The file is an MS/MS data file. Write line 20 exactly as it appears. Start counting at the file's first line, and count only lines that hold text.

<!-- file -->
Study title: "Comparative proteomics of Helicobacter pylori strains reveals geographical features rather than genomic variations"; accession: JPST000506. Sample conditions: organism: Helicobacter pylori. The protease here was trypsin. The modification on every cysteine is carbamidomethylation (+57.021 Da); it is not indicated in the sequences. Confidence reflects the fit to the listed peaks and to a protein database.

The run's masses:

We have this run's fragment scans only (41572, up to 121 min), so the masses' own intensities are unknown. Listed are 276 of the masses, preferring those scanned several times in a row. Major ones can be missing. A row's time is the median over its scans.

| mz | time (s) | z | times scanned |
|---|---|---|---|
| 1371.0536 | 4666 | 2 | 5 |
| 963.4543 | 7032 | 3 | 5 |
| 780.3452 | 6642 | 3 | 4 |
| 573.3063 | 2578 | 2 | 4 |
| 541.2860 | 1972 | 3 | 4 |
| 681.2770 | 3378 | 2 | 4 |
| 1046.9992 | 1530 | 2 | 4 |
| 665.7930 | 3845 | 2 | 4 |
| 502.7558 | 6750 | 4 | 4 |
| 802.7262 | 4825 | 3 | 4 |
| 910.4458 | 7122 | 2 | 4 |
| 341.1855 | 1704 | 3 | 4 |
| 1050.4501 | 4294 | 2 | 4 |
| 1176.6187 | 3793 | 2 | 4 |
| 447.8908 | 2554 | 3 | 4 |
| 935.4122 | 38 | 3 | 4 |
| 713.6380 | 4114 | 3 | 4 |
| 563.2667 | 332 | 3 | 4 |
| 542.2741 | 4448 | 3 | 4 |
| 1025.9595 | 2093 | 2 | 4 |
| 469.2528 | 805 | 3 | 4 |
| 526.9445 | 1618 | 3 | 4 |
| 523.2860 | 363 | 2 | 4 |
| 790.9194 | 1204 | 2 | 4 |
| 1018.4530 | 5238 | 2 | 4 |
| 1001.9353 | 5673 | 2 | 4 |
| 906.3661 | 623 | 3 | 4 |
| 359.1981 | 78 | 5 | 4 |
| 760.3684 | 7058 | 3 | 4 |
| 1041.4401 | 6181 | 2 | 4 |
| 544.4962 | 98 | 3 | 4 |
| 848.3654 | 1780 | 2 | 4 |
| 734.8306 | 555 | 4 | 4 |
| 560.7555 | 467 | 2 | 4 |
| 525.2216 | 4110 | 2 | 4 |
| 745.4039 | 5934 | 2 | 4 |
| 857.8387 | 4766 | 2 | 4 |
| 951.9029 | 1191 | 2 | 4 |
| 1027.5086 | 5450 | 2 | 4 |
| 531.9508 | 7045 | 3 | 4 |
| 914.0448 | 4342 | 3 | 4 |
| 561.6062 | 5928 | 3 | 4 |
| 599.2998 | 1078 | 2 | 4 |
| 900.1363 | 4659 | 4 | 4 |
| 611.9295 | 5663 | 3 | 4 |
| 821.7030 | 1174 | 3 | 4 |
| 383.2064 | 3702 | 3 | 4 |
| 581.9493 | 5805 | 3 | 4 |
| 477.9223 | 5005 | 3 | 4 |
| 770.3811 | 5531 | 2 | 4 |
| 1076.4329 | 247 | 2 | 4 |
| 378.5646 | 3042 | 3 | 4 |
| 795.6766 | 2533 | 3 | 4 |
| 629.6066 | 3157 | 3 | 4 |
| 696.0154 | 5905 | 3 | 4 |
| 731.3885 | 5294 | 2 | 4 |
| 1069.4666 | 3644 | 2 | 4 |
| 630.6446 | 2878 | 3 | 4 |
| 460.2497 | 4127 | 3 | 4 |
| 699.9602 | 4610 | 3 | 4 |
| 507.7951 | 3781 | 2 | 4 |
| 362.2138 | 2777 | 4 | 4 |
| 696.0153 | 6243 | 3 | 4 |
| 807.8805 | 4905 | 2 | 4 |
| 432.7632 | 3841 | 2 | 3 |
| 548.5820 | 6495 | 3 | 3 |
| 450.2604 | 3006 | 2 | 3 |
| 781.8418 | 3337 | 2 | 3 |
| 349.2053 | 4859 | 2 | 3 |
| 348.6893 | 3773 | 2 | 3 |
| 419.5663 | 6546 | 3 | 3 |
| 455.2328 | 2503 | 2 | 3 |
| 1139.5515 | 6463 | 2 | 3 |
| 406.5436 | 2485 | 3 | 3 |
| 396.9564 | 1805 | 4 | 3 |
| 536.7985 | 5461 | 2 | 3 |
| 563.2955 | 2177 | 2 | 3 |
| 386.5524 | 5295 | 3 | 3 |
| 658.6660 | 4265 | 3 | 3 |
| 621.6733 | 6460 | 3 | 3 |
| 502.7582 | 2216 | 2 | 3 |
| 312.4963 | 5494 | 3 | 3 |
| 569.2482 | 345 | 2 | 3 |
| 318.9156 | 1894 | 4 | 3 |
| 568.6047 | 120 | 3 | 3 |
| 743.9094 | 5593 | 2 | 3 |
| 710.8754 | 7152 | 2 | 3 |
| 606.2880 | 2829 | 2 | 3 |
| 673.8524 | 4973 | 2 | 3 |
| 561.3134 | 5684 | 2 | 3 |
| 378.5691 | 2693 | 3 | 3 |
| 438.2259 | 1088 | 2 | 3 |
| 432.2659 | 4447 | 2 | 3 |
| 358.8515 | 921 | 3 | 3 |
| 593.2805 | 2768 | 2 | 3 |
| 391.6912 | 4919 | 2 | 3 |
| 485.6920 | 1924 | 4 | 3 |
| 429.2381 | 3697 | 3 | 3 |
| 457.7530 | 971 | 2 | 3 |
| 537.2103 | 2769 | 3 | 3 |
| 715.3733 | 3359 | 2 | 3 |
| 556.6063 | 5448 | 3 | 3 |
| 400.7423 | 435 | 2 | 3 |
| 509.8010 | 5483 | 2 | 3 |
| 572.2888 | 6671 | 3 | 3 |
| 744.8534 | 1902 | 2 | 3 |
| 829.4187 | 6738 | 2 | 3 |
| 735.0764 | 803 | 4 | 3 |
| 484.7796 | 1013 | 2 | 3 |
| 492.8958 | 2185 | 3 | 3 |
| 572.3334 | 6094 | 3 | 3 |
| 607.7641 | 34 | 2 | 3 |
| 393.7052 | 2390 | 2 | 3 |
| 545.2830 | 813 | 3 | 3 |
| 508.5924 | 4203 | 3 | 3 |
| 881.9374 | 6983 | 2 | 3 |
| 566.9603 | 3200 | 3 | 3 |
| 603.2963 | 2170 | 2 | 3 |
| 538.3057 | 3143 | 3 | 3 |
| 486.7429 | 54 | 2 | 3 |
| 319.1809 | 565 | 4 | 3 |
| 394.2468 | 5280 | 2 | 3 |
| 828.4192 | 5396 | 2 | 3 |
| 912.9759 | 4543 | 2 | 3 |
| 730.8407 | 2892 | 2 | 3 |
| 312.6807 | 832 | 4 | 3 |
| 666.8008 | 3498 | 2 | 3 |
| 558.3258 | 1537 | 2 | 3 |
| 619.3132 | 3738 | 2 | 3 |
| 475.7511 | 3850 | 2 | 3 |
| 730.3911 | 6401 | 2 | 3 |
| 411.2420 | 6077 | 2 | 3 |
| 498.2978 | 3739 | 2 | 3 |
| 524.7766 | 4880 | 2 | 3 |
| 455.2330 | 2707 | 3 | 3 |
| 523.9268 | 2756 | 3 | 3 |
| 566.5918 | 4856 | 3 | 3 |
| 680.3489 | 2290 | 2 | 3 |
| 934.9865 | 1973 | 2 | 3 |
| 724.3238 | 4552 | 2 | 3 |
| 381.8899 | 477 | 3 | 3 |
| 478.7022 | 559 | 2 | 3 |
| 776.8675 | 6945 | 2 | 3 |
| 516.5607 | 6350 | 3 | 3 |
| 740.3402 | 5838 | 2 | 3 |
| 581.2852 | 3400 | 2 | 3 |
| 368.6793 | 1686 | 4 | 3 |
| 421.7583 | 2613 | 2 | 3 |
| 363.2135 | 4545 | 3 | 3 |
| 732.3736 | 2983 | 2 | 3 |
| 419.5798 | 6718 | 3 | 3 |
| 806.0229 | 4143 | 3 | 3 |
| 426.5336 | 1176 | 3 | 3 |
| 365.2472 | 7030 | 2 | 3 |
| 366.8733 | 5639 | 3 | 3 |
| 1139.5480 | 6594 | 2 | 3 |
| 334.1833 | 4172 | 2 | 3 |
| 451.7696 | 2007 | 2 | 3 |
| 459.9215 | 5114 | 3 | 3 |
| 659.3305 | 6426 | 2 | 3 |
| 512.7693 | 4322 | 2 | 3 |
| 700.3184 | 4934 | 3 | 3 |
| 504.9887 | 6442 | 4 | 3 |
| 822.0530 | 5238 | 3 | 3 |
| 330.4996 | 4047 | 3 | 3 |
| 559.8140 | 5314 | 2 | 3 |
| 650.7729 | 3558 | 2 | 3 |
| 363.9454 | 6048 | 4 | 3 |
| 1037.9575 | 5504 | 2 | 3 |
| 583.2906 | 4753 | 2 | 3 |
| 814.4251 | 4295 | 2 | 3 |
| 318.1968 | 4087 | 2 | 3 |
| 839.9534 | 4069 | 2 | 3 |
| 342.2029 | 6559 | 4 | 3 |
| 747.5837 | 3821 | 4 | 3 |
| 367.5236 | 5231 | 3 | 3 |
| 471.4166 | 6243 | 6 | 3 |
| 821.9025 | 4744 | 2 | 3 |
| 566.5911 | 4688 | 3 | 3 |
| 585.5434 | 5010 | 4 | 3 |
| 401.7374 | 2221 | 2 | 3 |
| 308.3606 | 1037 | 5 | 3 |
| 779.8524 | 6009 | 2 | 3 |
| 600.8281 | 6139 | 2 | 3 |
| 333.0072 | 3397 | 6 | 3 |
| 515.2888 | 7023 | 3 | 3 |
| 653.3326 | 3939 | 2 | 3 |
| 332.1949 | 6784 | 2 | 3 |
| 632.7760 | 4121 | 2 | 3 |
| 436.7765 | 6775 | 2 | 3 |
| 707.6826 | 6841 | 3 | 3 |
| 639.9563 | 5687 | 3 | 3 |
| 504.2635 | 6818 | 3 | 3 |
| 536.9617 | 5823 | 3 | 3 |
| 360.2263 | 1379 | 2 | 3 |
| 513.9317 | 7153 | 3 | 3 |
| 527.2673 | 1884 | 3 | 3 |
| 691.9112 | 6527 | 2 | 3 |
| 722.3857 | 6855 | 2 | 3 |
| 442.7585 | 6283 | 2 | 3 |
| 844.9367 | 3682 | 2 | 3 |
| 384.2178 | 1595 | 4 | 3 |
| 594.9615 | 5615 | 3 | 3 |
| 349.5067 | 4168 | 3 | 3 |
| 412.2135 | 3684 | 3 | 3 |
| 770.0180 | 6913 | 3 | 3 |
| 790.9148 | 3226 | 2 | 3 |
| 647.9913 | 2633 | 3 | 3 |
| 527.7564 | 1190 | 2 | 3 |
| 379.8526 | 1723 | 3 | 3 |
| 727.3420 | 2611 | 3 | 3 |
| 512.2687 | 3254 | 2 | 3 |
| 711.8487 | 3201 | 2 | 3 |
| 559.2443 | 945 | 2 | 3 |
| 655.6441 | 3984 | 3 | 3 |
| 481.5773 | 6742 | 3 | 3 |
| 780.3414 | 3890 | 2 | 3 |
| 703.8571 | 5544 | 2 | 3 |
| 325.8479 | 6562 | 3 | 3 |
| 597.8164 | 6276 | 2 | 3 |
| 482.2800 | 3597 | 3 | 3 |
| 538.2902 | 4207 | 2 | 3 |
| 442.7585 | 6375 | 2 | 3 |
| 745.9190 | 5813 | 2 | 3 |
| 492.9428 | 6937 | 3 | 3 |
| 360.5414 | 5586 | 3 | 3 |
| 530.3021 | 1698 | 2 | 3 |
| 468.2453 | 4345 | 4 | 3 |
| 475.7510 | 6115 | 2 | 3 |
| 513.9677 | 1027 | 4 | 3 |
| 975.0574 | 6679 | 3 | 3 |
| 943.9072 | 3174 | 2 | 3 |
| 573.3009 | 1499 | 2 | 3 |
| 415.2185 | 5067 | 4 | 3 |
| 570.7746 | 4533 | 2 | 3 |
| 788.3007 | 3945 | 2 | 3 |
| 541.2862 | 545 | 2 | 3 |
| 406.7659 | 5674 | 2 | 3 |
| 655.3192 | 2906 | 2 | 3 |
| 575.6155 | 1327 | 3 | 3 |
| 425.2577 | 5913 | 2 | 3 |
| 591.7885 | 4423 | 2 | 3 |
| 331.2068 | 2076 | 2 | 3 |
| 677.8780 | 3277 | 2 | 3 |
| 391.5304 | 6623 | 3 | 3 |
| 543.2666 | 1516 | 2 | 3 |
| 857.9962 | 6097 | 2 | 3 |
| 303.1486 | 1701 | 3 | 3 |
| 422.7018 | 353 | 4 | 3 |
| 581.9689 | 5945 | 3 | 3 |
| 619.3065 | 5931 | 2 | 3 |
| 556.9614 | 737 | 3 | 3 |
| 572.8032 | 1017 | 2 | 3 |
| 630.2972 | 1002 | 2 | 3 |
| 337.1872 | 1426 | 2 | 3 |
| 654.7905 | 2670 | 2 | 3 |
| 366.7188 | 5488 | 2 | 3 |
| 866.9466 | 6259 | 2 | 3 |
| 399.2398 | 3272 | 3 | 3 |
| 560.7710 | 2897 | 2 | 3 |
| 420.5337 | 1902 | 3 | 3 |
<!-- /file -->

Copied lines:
| 447.8908 | 2554 | 3 | 4 |